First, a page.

On 25 January, the Investigatory Powers Tribunal (IPT) ordered the National Police Chiefs’ Council and the Metropolitan Police to pay just under £230k, including payment of legal costs, to political activist Kate Wilson. This was for the breach of five of her human rights.
But justice is far from being served.
In her own words
The perpetrator of this abuse was married police officer Mark Kennedy, who used the undercover name ‘Mark Stone’. Kennedy formed a long-term and intimate relationship with Wilson, who was unaware of his police role, in order to spy on other activists.
Here is what happened to Wilson in her own words.
She also explained what happened in this video:
The police have described the sexual relationships formed by Kennedy as “abusive, deceitful, manipulative and wrong”, and a “gross violation of personal dignity and integrity” that “caused significant trauma”. And the
Kennedy is known to have spied on several protest groups, most of which were environmental groups. As well as England, his undercover work took place in several other countries including Scotland, Northern Ireland, Germany, Denmark, France and Iceland.
It’s believed that from 1968 to 2010 more than 1000 mainly left wing groups were spied on by “at least 144” UCOs.
Wilson believes the compensation awarded was also in regard to “how complicit Mark’s managers were, and the role of 5 other undercover officers in violating my political rights”.
Police Spies Out Of Lives (PSOOL) states how Wilson was also spied on by other undercover officers (UCOs): Jim Boyling, Jason Bishop, Rod Richardson, Lynne Watson and Marco Jacobs.
Known UCOs are also listed by the Undercover Research site and Powerbase. Names and photos of some of the UCOs are given in this video:
In 2015 the Met apologised to eight women for their abuse by UCOs and the violation of their human rights.
Role of the police supervisors
The tribunal ruled [pdf, p3]:
(i) Undercover police officer (“UCO”) Mark Kennedy (“MK”) … grossly debased, degraded and humiliated [Wilson] and interfered with her bodily integrity;
(ii) MK’s sexual relationship with the Claimant was conducted with the knowledge of his principal “cover officer”;
(iii) MK’s deployment manager, who had the rank of Detective Chief Inspector, knew or turned a blind eye to the sexual relationship;
(iv) Other senior officers of the rank of Detective Chief Inspector or above who had operational and managerial responsibility within the National Public Order Intelligence Unit (“NPOIU”) for MK’s deployment either knew of the relationship, chose not to know of its existence, or were incompetent and negligent in not following up on the clear and obvious signs that MK had formed a close personal relationship with the Claimant which might be sexual in nature;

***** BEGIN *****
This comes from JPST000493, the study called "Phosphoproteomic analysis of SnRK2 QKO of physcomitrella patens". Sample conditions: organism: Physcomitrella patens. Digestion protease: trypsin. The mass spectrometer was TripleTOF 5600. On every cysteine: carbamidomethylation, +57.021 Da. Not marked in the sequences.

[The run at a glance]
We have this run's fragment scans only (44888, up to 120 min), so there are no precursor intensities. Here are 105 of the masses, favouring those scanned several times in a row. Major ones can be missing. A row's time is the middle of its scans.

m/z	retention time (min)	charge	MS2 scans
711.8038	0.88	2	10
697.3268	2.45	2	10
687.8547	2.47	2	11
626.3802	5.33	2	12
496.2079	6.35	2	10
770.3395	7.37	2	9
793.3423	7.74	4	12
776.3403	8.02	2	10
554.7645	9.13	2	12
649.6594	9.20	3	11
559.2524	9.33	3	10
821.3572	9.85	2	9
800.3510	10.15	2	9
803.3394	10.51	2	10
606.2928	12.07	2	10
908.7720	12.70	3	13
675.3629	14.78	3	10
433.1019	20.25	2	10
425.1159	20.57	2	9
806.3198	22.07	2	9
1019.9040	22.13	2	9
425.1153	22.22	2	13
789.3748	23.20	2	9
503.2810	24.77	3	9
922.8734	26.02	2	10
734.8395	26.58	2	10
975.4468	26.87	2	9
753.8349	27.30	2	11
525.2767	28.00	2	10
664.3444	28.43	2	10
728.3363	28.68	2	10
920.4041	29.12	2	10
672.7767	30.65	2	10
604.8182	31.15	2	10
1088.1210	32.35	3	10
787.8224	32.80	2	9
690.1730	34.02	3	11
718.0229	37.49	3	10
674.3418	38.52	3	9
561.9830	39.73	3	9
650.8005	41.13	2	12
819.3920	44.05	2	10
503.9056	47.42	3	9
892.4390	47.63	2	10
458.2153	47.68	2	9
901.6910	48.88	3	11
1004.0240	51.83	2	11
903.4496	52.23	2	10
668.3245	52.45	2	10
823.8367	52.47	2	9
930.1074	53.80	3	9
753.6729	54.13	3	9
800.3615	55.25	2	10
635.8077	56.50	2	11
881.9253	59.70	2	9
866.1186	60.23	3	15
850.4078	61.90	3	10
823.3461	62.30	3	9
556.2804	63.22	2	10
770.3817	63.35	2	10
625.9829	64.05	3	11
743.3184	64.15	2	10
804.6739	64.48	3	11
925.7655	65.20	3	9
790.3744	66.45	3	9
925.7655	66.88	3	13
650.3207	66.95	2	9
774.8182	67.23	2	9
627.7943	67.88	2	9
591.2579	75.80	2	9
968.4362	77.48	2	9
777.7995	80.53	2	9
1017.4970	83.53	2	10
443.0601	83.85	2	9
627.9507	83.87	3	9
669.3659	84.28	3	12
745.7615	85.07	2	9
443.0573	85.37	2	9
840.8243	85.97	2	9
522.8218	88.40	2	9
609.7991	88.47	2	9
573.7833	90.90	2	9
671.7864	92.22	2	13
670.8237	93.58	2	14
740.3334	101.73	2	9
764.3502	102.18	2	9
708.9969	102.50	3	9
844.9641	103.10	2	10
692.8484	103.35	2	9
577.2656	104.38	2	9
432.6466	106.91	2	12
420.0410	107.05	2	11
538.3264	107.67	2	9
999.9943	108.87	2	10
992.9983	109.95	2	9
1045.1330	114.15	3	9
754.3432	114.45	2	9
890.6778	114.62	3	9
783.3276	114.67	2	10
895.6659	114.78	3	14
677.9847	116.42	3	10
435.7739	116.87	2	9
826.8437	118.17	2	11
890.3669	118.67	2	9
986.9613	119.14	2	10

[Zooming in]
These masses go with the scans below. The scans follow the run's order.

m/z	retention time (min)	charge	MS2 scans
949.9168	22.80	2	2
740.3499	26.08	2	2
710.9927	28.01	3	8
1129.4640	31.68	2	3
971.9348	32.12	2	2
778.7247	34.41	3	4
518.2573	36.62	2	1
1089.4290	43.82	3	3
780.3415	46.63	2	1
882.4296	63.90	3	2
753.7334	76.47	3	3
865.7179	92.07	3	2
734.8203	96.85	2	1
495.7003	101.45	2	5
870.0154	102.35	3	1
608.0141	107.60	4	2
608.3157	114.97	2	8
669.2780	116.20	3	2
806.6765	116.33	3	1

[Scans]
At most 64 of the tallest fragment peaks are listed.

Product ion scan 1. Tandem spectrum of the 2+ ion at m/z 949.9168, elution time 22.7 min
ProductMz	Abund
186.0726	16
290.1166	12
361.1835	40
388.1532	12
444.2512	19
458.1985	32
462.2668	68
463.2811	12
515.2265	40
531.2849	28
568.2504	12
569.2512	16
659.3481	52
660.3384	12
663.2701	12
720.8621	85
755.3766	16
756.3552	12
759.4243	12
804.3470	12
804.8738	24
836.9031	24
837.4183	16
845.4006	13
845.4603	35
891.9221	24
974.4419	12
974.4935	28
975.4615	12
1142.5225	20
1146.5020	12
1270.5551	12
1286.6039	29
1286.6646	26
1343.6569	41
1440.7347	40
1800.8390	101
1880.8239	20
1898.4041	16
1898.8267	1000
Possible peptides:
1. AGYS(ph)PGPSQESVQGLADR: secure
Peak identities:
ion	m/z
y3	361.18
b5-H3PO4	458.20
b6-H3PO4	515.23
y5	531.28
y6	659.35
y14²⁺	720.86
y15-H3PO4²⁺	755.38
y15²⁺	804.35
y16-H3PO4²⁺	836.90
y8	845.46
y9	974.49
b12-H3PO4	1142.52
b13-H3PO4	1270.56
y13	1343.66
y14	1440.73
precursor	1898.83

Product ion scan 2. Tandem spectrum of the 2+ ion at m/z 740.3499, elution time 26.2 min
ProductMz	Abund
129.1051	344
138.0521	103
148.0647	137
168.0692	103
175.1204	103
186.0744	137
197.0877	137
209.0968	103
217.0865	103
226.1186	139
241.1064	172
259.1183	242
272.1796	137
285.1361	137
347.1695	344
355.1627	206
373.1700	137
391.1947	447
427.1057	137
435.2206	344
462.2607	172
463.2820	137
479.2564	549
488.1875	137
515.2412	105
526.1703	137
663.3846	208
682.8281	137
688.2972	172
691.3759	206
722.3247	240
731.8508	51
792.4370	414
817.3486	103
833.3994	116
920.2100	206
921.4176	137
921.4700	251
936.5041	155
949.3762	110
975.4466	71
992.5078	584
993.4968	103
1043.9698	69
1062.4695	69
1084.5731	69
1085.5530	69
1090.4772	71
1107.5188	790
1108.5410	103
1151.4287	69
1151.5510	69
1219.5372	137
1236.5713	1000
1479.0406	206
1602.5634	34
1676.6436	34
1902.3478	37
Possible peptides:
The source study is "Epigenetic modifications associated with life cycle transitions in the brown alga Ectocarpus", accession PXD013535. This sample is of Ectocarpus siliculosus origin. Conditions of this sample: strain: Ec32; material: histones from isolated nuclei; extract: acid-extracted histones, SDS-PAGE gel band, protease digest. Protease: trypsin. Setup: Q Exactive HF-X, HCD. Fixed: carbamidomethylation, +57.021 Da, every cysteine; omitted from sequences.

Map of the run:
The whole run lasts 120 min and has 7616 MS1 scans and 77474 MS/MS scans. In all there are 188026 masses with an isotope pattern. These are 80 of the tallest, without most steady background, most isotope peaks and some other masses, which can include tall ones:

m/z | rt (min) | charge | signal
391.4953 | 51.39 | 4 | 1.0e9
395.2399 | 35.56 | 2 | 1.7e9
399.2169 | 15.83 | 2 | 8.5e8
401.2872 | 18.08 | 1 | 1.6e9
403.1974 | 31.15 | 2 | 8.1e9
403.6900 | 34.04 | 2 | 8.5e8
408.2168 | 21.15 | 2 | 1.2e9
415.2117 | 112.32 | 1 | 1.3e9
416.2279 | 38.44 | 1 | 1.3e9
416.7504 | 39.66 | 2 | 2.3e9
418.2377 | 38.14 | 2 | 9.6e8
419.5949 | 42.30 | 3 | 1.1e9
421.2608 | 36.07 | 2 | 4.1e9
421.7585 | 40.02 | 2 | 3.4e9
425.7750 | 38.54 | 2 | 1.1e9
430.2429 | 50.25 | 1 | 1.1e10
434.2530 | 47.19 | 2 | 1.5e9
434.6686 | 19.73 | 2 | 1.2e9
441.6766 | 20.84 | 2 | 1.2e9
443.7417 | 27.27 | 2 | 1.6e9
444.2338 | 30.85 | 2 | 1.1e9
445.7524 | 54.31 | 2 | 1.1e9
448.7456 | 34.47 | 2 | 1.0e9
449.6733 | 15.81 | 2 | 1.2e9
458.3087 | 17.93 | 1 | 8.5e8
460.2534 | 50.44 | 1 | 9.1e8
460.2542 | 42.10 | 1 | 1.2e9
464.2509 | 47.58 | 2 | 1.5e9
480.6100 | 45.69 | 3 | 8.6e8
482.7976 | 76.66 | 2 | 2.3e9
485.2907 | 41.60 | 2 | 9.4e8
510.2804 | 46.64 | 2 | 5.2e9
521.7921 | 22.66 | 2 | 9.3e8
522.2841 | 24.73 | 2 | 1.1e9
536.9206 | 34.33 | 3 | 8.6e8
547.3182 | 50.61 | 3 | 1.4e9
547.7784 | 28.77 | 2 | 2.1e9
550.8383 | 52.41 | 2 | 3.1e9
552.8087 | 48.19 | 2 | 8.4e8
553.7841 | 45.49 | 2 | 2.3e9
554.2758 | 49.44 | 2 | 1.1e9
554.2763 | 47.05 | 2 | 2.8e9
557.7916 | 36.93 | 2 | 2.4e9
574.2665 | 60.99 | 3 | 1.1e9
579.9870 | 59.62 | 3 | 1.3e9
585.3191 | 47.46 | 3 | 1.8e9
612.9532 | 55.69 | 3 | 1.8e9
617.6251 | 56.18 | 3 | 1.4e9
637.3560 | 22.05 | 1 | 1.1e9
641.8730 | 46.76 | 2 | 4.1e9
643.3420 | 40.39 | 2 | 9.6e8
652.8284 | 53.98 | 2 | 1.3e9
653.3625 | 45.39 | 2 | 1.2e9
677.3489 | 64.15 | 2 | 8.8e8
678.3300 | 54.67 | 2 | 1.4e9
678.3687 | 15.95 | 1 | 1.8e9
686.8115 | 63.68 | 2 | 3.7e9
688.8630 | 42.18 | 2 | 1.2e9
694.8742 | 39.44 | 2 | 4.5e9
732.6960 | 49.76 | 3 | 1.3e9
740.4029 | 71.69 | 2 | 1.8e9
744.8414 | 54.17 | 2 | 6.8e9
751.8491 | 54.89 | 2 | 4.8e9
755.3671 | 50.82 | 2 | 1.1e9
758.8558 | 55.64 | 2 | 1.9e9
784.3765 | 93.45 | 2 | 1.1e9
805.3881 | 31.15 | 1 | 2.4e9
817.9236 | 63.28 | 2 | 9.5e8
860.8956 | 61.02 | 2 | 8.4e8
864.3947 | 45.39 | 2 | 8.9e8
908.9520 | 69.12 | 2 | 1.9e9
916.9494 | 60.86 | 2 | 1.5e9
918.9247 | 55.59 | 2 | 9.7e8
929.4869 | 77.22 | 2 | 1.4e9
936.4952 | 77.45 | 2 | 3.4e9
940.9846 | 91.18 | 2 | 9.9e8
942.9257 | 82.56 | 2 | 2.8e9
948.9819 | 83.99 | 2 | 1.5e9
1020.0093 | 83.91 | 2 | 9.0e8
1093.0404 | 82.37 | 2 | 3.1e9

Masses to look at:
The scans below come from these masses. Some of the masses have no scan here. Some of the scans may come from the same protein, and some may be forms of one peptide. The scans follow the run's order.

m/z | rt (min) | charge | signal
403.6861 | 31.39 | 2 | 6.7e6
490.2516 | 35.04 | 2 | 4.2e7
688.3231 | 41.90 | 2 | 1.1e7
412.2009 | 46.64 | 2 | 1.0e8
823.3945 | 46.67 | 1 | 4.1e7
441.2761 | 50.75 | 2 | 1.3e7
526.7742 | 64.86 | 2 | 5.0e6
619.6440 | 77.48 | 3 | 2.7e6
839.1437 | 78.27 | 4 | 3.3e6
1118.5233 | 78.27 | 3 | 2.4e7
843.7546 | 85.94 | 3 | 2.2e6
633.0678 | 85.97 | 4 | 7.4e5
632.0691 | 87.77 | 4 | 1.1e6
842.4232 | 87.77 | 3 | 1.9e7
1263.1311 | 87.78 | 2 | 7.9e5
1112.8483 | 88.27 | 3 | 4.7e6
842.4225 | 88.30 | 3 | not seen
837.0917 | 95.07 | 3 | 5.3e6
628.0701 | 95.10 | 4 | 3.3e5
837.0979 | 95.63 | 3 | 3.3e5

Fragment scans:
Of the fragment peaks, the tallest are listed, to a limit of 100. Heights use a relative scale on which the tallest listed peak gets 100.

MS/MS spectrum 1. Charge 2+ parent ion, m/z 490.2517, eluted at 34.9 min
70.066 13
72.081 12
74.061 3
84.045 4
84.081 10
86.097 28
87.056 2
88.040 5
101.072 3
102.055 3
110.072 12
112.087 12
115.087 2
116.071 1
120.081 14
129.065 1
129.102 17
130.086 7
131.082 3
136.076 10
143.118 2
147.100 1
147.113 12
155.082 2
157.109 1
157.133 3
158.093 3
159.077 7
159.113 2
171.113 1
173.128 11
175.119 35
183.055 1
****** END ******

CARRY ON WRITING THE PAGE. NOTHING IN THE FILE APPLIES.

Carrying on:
(v) There is no evidence to support a finding that UCOs having sexual relationships was a deliberate tactic of the NPOIU. The true position is closer to being one of “don’t ask, don’t tell’. [Emphasis added]
In September 2018, journalist Rob Evans had reported that:
In papers lodged with the IPT, the police admitted that Kennedy’s cover officers and line manager “were aware that he was conducting a close personal relationship” with Wilson. They added that Kennedy’s “sexual relationship with [Wilson] was carried out with the acquiescence of his cover officers and line manager”.
Also in September 2018, The Canary revealed the names of Kennedy’s supervisors, derived from confidential police files which it had seen.
The Met previously admitted that undercover officers had “abusive and deceitful” relationships with at least 12 women, including Wilson.
As previously reported by The Canary, “over 30 women were deceived into having relationships with undercover police officers. These spies also fathered, then abandoned, children with some of the women”. More ‘spycops’ who used sex to gather intelligence have been named.
Meanwhile, PSOOL points out there are a number of civil claims currently being brought “against The Commissioner of Police for the Metropolis“. Other cases are expected.
Not just history
The UCO scandal is not about history but is ongoing. As The Canary‘s Eliza Egret pointed out:
Despite the ongoing Undercover Policing Inquiry, and despite Wilson’s tribunal, the state passed the sinister Covert Human Intelligence Sources Act in 2021. The act legalises the criminal activities of undercover officers and agents working for the police, MI5, and other state agencies.
And if that isn’t horrific enough, the new Police, Crime, Sentencing and Courts Bill, which is passing its final phases in parliament, will give the state extensive new powers.
Furthermore, in May 2019, the Crown Prosecution Service reportedly decided that no UCO would be prosecuted for “having non-consensual sexual relations with any member of the public”.
Wilson also commented on how the police are institutionally sexist:
I am one of many dozens of women deceived into this kind of relationship by deployed undercover police officers. They used sex with women to gather ‘intelligence’. The evidence suggests a ‘don’t ask, don’t tell’ approach by senior officers embedded in a culture of misogyny and mission creep. I have no doubt that the police are institutionally sexist.
In July 2018, 85 non-state core participants to the inquiry, including Wilson, issued a list of demands including:
full disclosure of all names – both cover and real – of officers from the disgraced political police units, accompanied by contemporaneous photographs
Feature image via YouTube